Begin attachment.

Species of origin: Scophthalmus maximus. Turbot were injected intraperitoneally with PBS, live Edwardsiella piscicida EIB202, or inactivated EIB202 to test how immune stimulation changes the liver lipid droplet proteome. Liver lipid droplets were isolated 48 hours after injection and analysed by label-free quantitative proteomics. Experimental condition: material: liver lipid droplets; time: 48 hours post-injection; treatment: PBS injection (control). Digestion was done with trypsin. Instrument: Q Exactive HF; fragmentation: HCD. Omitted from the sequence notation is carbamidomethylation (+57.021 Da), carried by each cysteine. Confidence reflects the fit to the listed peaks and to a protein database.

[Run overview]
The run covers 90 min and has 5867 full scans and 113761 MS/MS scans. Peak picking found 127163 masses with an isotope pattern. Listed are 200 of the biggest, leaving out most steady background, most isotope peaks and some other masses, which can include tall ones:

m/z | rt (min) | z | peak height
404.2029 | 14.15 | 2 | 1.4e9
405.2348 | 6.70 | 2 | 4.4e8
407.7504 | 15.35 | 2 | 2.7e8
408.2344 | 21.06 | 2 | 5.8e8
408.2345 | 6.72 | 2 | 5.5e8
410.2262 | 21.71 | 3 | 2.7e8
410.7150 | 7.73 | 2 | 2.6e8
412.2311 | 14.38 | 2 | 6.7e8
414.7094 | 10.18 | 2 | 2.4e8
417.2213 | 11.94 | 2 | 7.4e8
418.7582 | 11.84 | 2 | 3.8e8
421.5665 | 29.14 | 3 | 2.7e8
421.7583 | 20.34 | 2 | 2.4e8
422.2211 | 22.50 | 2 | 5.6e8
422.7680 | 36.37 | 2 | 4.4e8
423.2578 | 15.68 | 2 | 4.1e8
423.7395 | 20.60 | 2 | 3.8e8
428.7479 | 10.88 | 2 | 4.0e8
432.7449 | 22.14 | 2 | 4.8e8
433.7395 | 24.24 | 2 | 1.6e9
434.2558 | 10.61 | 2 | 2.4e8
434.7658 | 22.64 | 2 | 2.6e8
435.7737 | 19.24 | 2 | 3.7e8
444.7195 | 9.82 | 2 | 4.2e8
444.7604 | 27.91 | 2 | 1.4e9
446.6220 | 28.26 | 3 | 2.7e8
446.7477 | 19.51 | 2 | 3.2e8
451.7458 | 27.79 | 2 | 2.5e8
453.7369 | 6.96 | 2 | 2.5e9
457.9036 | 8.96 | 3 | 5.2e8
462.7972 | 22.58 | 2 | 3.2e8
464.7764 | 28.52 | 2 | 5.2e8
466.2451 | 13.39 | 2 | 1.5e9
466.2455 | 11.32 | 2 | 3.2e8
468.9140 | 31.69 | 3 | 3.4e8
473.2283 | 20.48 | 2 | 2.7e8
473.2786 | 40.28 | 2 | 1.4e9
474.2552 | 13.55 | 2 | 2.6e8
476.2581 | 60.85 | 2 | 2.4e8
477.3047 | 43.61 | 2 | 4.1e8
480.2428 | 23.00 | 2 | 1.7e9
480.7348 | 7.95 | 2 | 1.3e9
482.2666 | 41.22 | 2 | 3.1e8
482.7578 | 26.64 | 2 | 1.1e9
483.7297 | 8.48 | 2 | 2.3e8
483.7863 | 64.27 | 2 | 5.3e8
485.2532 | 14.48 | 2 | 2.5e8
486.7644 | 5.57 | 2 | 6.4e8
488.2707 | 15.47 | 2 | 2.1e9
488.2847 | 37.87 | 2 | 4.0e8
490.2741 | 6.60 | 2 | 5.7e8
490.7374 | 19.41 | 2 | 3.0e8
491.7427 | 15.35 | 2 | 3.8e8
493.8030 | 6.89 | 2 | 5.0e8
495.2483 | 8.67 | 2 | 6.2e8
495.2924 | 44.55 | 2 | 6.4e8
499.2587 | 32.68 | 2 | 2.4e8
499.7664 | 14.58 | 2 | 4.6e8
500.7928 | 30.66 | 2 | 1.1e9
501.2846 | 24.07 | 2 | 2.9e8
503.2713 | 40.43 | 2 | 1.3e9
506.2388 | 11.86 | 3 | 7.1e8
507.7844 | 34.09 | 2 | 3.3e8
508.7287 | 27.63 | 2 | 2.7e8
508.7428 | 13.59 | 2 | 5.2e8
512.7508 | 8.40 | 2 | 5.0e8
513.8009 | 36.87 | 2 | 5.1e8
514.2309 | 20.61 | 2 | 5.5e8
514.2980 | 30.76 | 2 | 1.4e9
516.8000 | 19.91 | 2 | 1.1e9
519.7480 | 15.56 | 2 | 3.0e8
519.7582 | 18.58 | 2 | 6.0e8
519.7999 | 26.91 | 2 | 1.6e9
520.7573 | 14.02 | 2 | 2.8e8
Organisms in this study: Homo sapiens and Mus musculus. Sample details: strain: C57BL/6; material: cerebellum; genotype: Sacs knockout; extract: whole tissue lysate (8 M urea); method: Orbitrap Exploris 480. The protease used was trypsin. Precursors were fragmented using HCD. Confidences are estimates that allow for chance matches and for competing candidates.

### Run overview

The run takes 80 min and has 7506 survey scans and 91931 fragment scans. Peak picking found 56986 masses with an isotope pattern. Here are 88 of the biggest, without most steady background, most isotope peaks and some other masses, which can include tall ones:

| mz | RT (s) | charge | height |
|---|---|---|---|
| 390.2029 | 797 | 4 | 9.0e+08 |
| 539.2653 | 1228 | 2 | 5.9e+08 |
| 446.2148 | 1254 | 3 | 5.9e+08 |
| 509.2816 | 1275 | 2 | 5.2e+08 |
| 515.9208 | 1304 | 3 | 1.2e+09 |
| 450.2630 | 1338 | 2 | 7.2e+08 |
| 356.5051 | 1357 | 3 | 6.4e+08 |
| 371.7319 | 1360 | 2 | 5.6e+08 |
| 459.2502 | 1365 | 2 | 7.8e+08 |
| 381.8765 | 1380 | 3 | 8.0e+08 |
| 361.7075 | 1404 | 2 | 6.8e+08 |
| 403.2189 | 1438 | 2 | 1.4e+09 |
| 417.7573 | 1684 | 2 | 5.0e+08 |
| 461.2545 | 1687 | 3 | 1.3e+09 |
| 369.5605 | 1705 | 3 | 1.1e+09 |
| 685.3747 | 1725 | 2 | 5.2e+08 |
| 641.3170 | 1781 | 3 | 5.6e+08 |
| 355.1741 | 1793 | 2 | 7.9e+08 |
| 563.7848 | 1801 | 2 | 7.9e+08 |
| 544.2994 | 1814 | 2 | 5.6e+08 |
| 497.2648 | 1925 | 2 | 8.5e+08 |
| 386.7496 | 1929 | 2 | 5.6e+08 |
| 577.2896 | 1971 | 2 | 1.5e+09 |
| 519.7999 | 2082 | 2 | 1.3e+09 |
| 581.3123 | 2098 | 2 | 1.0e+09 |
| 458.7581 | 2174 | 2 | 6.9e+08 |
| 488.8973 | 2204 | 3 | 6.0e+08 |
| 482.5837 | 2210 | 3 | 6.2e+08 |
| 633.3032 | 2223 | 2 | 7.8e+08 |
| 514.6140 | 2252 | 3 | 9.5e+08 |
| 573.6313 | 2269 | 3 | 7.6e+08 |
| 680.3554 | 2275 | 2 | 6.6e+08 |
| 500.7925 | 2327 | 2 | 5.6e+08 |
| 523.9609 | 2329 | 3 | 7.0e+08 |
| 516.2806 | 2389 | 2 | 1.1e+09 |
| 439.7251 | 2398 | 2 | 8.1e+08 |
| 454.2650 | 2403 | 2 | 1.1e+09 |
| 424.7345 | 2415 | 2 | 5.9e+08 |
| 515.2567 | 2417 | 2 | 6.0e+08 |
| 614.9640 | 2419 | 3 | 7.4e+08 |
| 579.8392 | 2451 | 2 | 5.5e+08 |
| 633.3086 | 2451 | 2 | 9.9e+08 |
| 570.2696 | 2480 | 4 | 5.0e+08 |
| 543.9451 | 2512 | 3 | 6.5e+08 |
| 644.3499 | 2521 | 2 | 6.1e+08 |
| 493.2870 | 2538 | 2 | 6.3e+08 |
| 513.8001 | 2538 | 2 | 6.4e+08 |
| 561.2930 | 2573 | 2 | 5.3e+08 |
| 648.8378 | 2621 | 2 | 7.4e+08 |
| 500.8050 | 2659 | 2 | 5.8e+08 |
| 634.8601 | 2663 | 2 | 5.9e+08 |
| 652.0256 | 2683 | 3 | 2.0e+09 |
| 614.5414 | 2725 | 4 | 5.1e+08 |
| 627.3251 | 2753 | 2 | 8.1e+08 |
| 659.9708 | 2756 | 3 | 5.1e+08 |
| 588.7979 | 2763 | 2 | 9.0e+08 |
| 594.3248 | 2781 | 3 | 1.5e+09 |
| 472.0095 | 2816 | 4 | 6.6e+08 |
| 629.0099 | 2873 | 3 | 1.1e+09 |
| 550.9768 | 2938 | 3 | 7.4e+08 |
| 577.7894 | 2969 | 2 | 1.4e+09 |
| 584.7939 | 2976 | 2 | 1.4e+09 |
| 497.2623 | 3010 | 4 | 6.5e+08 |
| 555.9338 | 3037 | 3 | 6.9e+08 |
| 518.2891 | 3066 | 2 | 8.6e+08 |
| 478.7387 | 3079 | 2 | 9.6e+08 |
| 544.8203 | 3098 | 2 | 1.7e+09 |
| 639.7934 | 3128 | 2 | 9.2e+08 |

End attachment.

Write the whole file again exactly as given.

Species of origin: Scophthalmus maximus. Turbot were injected intraperitoneally with PBS, live Edwardsiella piscicida EIB202, or inactivated EIB202 to test how immune stimulation changes the liver lipid droplet proteome. Liver lipid droplets were isolated 48 hours after injection and analysed by label-free quantitative proteomics. Experimental condition: material: liver lipid droplets; time: 48 hours post-injection; treatment: PBS injection (control). Digestion was done with trypsin. Instrument: Q Exactive HF; fragmentation: HCD. Omitted from the sequence notation is carbamidomethylation (+57.021 Da), carried by each cysteine. Confidence reflects the fit to the listed peaks and to a protein database.

[Run overview]
The run covers 90 min and has 5867 full scans and 113761 MS/MS scans. Peak picking found 127163 masses with an isotope pattern. Listed are 200 of the biggest, leaving out most steady background, most isotope peaks and some other masses, which can include tall ones:

m/z | rt (min) | z | peak height
404.2029 | 14.15 | 2 | 1.4e9
405.2348 | 6.70 | 2 | 4.4e8
407.7504 | 15.35 | 2 | 2.7e8
408.2344 | 21.06 | 2 | 5.8e8
408.2345 | 6.72 | 2 | 5.5e8
410.2262 | 21.71 | 3 | 2.7e8
410.7150 | 7.73 | 2 | 2.6e8
412.2311 | 14.38 | 2 | 6.7e8
414.7094 | 10.18 | 2 | 2.4e8
417.2213 | 11.94 | 2 | 7.4e8
418.7582 | 11.84 | 2 | 3.8e8
421.5665 | 29.14 | 3 | 2.7e8
421.7583 | 20.34 | 2 | 2.4e8
422.2211 | 22.50 | 2 | 5.6e8
422.7680 | 36.37 | 2 | 4.4e8
423.2578 | 15.68 | 2 | 4.1e8
423.7395 | 20.60 | 2 | 3.8e8
428.7479 | 10.88 | 2 | 4.0e8
432.7449 | 22.14 | 2 | 4.8e8
433.7395 | 24.24 | 2 | 1.6e9
434.2558 | 10.61 | 2 | 2.4e8
434.7658 | 22.64 | 2 | 2.6e8
435.7737 | 19.24 | 2 | 3.7e8
444.7195 | 9.82 | 2 | 4.2e8
444.7604 | 27.91 | 2 | 1.4e9
446.6220 | 28.26 | 3 | 2.7e8
446.7477 | 19.51 | 2 | 3.2e8
451.7458 | 27.79 | 2 | 2.5e8
453.7369 | 6.96 | 2 | 2.5e9
457.9036 | 8.96 | 3 | 5.2e8
462.7972 | 22.58 | 2 | 3.2e8
464.7764 | 28.52 | 2 | 5.2e8
466.2451 | 13.39 | 2 | 1.5e9
466.2455 | 11.32 | 2 | 3.2e8
468.9140 | 31.69 | 3 | 3.4e8
473.2283 | 20.48 | 2 | 2.7e8
473.2786 | 40.28 | 2 | 1.4e9
474.2552 | 13.55 | 2 | 2.6e8
476.2581 | 60.85 | 2 | 2.4e8
477.3047 | 43.61 | 2 | 4.1e8
480.2428 | 23.00 | 2 | 1.7e9
480.7348 | 7.95 | 2 | 1.3e9
482.2666 | 41.22 | 2 | 3.1e8
482.7578 | 26.64 | 2 | 1.1e9
483.7297 | 8.48 | 2 | 2.3e8
483.7863 | 64.27 | 2 | 5.3e8
485.2532 | 14.48 | 2 | 2.5e8
486.7644 | 5.57 | 2 | 6.4e8
488.2707 | 15.47 | 2 | 2.1e9
488.2847 | 37.87 | 2 | 4.0e8
490.2741 | 6.60 | 2 | 5.7e8
490.7374 | 19.41 | 2 | 3.0e8
491.7427 | 15.35 | 2 | 3.8e8
493.8030 | 6.89 | 2 | 5.0e8
495.2483 | 8.67 | 2 | 6.2e8
495.2924 | 44.55 | 2 | 6.4e8
499.2587 | 32.68 | 2 | 2.4e8
499.7664 | 14.58 | 2 | 4.6e8
500.7928 | 30.66 | 2 | 1.1e9
501.2846 | 24.07 | 2 | 2.9e8
503.2713 | 40.43 | 2 | 1.3e9
506.2388 | 11.86 | 3 | 7.1e8
507.7844 | 34.09 | 2 | 3.3e8
508.7287 | 27.63 | 2 | 2.7e8
508.7428 | 13.59 | 2 | 5.2e8
512.7508 | 8.40 | 2 | 5.0e8
513.8009 | 36.87 | 2 | 5.1e8
514.2309 | 20.61 | 2 | 5.5e8
514.2980 | 30.76 | 2 | 1.4e9
516.8000 | 19.91 | 2 | 1.1e9
519.7480 | 15.56 | 2 | 3.0e8
519.7582 | 18.58 | 2 | 6.0e8
519.7999 | 26.91 | 2 | 1.6e9
520.7573 | 14.02 | 2 | 2.8e8
Organisms in this study: Homo sapiens and Mus musculus. Sample details: strain: C57BL/6; material: cerebellum; genotype: Sacs knockout; extract: whole tissue lysate (8 M urea); method: Orbitrap Exploris 480. The protease used was trypsin. Precursors were fragmented using HCD. Confidences are estimates that allow for chance matches and for competing candidates.

### Run overview

The run takes 80 min and has 7506 survey scans and 91931 fragment scans. Peak picking found 56986 masses with an isotope pattern. Here are 88 of the biggest, without most steady background, most isotope peaks and some other masses, which can include tall ones:

| mz | RT (s) | charge | height |
|---|---|---|---|
| 390.2029 | 797 | 4 | 9.0e+08 |
| 539.2653 | 1228 | 2 | 5.9e+08 |
| 446.2148 | 1254 | 3 | 5.9e+08 |
| 509.2816 | 1275 | 2 | 5.2e+08 |
| 515.9208 | 1304 | 3 | 1.2e+09 |
| 450.2630 | 1338 | 2 | 7.2e+08 |
| 356.5051 | 1357 | 3 | 6.4e+08 |
| 371.7319 | 1360 | 2 | 5.6e+08 |
| 459.2502 | 1365 | 2 | 7.8e+08 |
| 381.8765 | 1380 | 3 | 8.0e+08 |
| 361.7075 | 1404 | 2 | 6.8e+08 |
| 403.2189 | 1438 | 2 | 1.4e+09 |
| 417.7573 | 1684 | 2 | 5.0e+08 |
| 461.2545 | 1687 | 3 | 1.3e+09 |
| 369.5605 | 1705 | 3 | 1.1e+09 |
| 685.3747 | 1725 | 2 | 5.2e+08 |
| 641.3170 | 1781 | 3 | 5.6e+08 |
| 355.1741 | 1793 | 2 | 7.9e+08 |
| 563.7848 | 1801 | 2 | 7.9e+08 |
| 544.2994 | 1814 | 2 | 5.6e+08 |
| 497.2648 | 1925 | 2 | 8.5e+08 |
| 386.7496 | 1929 | 2 | 5.6e+08 |
| 577.2896 | 1971 | 2 | 1.5e+09 |
| 519.7999 | 2082 | 2 | 1.3e+09 |
| 581.3123 | 2098 | 2 | 1.0e+09 |
| 458.7581 | 2174 | 2 | 6.9e+08 |
| 488.8973 | 2204 | 3 | 6.0e+08 |
| 482.5837 | 2210 | 3 | 6.2e+08 |
| 633.3032 | 2223 | 2 | 7.8e+08 |
| 514.6140 | 2252 | 3 | 9.5e+08 |
| 573.6313 | 2269 | 3 | 7.6e+08 |
| 680.3554 | 2275 | 2 | 6.6e+08 |
| 500.7925 | 2327 | 2 | 5.6e+08 |
| 523.9609 | 2329 | 3 | 7.0e+08 |
| 516.2806 | 2389 | 2 | 1.1e+09 |
| 439.7251 | 2398 | 2 | 8.1e+08 |
| 454.2650 | 2403 | 2 | 1.1e+09 |
| 424.7345 | 2415 | 2 | 5.9e+08 |
| 515.2567 | 2417 | 2 | 6.0e+08 |
| 614.9640 | 2419 | 3 | 7.4e+08 |
| 579.8392 | 2451 | 2 | 5.5e+08 |
| 633.3086 | 2451 | 2 | 9.9e+08 |
| 570.2696 | 2480 | 4 | 5.0e+08 |
| 543.9451 | 2512 | 3 | 6.5e+08 |
| 644.3499 | 2521 | 2 | 6.1e+08 |
| 493.2870 | 2538 | 2 | 6.3e+08 |
| 513.8001 | 2538 | 2 | 6.4e+08 |
| 561.2930 | 2573 | 2 | 5.3e+08 |
| 648.8378 | 2621 | 2 | 7.4e+08 |
| 500.8050 | 2659 | 2 | 5.8e+08 |
| 634.8601 | 2663 | 2 | 5.9e+08 |
| 652.0256 | 2683 | 3 | 2.0e+09 |
| 614.5414 | 2725 | 4 | 5.1e+08 |
| 627.3251 | 2753 | 2 | 8.1e+08 |
| 659.9708 | 2756 | 3 | 5.1e+08 |
| 588.7979 | 2763 | 2 | 9.0e+08 |
| 594.3248 | 2781 | 3 | 1.5e+09 |
| 472.0095 | 2816 | 4 | 6.6e+08 |
| 629.0099 | 2873 | 3 | 1.1e+09 |
| 550.9768 | 2938 | 3 | 7.4e+08 |
| 577.7894 | 2969 | 2 | 1.4e+09 |
| 584.7939 | 2976 | 2 | 1.4e+09 |
| 497.2623 | 3010 | 4 | 6.5e+08 |
| 555.9338 | 3037 | 3 | 6.9e+08 |
| 518.2891 | 3066 | 2 | 8.6e+08 |
| 478.7387 | 3079 | 2 | 9.6e+08 |
| 544.8203 | 3098 | 2 | 1.7e+09 |
| 639.7934 | 3128 | 2 | 9.2e+08 |